What makes one condominium fly off the market and another sit stagnant for months? Do condo communities with amenities like sprawling clubhouses, sparkling pools, and concierge service still entice buyers regardless of what the units look like?
As anyone who has ever bought or sold a home knows, the role of amenities in the condo’s curb appeal can be complex. A must-have for one buyer may be meaningless to the next. Nonetheless, a community’s amenitiesultimately play a decisive role in attracting new residents and a survey of realtors and developers reveals a recent sea change in what’s hot and what’s not.
Less is More
When asked what exterior amenities condominium buyers are looking for today, Paul Leys, the co-owner of Gustave White Sotheby's International Realty in Newport, Rhode Island, saysthat five years ago, he would have answered—without hesitation—that a pool, tennis courts, and private gated security were at the top of the list. But these days, he points to something quite different.
“We're selling condos at Ferry Landing in Portsmouth,” he says, “with none of those things—and they're doing really well. Better than a lot of other places.”
According to Leys, the stand-alone condos at Ferry Landing offer two things that people want: high-quality new construction, and homes that come “as close as you can get to single-familyliving” with the convenience of a condominium.
In 2007, the National Association of Realtors (NAR) reported that 63 percent of homebuyers had no children residing in the home. The huge population of empty nesters is Leys’ market, and he says that while they want to scale down, they also want something similar to what they are leaving behind. Therefore, condominiums that are freestanding, or close to it, are attractive. At Ferry Landing, all of the homes are two stories with a two-car garage and a basement. They range in size from 2,100 to 2,400 square feet—but here's the big difference: almost all of the units have a master suite on the first floor for less stair climbing.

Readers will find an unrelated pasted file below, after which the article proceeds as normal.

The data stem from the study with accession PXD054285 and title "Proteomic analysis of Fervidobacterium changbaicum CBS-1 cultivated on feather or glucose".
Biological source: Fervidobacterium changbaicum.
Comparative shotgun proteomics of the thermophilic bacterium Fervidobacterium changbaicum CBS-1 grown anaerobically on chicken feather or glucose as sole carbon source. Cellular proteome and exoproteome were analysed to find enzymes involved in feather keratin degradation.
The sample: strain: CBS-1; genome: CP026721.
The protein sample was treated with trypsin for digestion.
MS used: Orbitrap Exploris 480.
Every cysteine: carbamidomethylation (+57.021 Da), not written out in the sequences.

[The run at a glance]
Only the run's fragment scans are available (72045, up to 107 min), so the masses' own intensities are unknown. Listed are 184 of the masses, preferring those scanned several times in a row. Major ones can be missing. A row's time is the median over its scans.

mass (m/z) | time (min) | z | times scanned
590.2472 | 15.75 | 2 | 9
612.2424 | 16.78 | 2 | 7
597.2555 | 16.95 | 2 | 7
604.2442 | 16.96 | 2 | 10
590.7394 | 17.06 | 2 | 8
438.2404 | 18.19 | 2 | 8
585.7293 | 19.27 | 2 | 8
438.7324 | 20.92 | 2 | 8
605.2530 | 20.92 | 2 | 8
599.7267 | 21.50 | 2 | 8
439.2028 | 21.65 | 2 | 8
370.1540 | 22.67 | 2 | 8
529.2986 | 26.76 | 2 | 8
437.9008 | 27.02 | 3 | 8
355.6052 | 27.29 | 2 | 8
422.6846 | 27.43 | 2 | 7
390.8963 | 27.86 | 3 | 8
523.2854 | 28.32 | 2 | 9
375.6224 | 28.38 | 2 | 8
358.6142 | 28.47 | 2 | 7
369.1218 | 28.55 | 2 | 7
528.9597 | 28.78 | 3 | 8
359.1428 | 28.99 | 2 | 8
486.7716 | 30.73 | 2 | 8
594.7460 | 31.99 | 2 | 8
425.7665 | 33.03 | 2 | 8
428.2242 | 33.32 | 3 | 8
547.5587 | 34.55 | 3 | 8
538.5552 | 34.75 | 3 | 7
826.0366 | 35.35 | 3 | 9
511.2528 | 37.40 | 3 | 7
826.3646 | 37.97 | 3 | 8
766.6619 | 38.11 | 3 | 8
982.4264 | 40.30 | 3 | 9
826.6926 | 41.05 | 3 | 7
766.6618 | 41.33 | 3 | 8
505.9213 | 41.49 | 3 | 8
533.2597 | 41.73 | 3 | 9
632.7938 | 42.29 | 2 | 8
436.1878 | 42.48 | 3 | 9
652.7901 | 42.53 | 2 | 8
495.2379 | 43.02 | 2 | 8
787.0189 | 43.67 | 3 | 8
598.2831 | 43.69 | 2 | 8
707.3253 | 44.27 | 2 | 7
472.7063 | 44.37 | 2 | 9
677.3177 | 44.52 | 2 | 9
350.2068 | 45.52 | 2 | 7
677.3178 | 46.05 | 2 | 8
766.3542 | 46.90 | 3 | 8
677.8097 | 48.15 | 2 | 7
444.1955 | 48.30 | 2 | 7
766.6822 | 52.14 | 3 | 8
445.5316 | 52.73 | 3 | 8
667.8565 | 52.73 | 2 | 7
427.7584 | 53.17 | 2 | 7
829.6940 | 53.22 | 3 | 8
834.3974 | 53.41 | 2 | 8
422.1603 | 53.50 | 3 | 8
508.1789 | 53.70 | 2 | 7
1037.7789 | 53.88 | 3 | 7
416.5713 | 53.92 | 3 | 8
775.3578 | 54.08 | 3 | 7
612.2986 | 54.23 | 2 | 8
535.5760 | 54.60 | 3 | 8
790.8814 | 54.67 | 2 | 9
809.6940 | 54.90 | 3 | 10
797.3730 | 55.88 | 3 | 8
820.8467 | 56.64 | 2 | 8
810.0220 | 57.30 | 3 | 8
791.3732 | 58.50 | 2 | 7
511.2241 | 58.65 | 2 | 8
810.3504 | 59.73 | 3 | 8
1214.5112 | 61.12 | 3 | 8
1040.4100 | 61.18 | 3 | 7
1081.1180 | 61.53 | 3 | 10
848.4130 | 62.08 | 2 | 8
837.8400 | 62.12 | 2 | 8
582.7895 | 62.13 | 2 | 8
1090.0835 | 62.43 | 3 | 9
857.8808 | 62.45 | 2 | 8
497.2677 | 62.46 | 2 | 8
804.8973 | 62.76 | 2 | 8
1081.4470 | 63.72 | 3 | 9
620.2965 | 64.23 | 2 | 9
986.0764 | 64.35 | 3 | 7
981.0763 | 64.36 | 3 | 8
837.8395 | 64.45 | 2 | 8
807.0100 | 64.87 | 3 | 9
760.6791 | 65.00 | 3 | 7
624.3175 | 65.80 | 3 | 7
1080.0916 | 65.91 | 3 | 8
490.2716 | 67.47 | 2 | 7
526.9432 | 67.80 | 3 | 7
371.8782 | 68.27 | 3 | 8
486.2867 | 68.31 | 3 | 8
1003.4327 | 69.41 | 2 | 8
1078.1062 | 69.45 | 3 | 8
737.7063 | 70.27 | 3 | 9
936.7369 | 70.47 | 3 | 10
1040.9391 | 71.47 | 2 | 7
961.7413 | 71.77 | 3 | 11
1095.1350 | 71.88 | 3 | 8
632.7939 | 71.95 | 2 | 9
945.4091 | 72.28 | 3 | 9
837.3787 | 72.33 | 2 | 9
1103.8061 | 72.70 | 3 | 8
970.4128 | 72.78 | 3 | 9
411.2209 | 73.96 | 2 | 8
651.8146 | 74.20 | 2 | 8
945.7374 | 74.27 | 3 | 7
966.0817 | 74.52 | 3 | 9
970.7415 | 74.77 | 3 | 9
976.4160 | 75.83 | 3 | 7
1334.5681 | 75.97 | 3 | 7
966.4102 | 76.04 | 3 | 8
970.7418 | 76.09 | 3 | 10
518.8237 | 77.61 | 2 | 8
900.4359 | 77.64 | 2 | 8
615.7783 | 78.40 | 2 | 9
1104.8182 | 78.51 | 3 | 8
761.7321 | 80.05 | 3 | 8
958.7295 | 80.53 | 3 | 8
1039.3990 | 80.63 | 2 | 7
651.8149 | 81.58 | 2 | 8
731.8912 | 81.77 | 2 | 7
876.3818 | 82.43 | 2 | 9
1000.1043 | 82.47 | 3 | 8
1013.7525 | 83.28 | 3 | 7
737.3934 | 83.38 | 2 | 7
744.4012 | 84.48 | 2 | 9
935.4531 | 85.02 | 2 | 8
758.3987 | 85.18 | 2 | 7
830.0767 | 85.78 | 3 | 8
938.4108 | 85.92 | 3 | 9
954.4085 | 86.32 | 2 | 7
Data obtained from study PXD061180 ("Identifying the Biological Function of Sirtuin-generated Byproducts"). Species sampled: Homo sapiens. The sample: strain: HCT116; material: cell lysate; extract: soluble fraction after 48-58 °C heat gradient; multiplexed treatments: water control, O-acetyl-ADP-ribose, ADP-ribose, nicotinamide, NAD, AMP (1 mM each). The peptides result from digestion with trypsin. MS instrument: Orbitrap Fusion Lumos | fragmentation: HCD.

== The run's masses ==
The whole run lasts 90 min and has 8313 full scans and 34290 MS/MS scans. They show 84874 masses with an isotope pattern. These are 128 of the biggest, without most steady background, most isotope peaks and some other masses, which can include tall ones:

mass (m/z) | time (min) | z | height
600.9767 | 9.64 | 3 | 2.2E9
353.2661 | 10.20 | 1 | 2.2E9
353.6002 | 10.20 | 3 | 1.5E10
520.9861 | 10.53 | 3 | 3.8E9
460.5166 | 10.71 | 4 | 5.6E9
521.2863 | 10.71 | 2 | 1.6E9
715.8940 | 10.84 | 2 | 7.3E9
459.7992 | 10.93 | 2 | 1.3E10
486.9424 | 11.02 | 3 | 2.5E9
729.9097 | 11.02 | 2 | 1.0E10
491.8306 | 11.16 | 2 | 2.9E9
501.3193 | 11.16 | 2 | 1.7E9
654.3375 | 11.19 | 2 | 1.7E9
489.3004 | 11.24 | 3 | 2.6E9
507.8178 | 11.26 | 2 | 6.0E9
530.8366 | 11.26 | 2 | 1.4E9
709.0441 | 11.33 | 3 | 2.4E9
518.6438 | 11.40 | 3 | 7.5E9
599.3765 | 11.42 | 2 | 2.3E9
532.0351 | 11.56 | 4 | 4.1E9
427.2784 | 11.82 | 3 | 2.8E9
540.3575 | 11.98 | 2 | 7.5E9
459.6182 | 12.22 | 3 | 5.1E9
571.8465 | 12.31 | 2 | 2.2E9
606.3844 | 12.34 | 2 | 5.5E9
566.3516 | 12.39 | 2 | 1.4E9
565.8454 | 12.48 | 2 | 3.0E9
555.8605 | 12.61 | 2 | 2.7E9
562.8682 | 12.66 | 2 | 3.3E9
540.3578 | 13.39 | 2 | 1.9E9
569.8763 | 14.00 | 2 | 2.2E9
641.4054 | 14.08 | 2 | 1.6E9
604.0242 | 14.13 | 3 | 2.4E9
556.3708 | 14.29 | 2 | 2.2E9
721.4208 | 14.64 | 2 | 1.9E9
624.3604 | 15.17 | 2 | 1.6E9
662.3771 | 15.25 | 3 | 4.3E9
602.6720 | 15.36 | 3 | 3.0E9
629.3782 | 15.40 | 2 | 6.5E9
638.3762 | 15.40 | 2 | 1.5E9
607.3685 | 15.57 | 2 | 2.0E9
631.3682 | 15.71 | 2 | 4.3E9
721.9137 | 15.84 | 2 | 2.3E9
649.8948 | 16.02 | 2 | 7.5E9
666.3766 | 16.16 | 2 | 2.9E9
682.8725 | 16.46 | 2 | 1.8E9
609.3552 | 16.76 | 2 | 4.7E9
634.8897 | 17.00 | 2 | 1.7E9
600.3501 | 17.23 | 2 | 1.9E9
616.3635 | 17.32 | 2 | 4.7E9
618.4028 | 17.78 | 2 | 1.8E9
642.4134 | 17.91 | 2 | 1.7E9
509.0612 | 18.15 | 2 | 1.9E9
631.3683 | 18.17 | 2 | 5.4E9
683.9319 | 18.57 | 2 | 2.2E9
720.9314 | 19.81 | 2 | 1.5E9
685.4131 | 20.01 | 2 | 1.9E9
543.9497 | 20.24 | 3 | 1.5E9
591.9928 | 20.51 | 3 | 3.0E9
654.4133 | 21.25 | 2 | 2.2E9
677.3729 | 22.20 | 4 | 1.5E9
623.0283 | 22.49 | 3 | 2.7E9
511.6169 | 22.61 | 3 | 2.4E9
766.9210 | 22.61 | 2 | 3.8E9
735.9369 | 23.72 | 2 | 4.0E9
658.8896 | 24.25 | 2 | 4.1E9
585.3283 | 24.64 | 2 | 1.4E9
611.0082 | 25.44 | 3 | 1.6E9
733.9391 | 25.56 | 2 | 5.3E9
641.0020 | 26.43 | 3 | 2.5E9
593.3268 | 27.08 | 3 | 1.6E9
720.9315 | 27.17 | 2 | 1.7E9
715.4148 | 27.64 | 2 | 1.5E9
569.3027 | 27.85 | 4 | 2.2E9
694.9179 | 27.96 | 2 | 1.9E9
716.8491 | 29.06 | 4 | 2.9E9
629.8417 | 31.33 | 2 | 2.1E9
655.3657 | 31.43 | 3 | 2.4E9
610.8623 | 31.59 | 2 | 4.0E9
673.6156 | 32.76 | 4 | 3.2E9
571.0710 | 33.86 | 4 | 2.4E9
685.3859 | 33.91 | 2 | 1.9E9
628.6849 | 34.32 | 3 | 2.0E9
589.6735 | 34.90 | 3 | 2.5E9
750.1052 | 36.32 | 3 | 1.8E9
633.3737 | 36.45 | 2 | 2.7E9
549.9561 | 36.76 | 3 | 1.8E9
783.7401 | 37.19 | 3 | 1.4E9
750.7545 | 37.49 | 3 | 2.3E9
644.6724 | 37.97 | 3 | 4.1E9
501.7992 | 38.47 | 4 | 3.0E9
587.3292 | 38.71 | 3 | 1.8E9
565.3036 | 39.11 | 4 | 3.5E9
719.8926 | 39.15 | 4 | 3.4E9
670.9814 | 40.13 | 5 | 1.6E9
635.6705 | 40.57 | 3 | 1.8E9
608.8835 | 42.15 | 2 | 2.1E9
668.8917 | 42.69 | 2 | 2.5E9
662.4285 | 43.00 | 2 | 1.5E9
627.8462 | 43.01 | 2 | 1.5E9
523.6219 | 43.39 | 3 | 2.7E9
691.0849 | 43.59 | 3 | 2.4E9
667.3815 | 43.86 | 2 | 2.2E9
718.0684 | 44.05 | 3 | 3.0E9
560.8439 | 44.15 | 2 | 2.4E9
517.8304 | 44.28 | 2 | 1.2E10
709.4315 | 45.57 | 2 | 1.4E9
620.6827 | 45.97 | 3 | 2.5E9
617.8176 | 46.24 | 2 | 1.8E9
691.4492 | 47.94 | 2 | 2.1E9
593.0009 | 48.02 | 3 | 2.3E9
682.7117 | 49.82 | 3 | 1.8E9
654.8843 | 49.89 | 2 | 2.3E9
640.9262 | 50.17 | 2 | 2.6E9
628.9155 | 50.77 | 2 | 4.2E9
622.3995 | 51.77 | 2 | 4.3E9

“They want new—and quality that they know isn't going to break down in ten years,” Leys explains about folkswho want convenience and ease in a home they plan to be in for a while.
Because of the high-quality materials and finishing touches in the units, Leyssays that eliminating the usual pool, tennis courts, and clubhouse doesn't necessarily lower purchase price, but it does make the monthly condo fees “more affordable and predictable.”
Maureen McNamara of Lewis Builders in Atkinson, New Hampshire, says that two of their larger developments that have pools—West Meadow Hill in Haverhill, Massachusetts and Bryant Woods in Atkinson, New Hampshire—have both experienced difficulty in stabilizing their condominium association fees. “Once you get started with the pool, there's a lot of maintenance involved, and insurance," she points out. "Some people want the pool to be heated and others don't want the expense. It can becomemessy among the residents.”
Safe and Sound
While security in a person’s home is always important, Joseph DeAngelo of Gibson Sotheby’s International Realty in Boston reports that he sees mixed interest among his clients. For example, he talks about two condo buildings in downtown Boston on thesame block. One is new construction with a fancy rooftop deck and beautiful lobbies but no 24-hour concierge. The other building, where he lives, is an existing older loft where the hallways aren't as nice but there is a 24-hour concierge and direct garage access. He says the concierge—someone who knows your comings and goings and keeps an eye open night and day—adds a feeling of security, along with tremendous value.
“You won't see alarms or any kind of elaborate security on the units in a building with a concierge,” he says.
Where there is street level access to a person’s home, like in brownstone condo, he adds, bars on the windows and an alarm system are always included in the package. But if you’re not an urban dweller, Leys believes that the gated community is less desired because “people have realized there just isn't a need.”
“The extra salary for a security guard adds to everyone’ association fees,” he adds. “If it’s not necessary, why do it?”
Water, Water Everywhere
Pools might be going out of vogue, but a waterfront never does.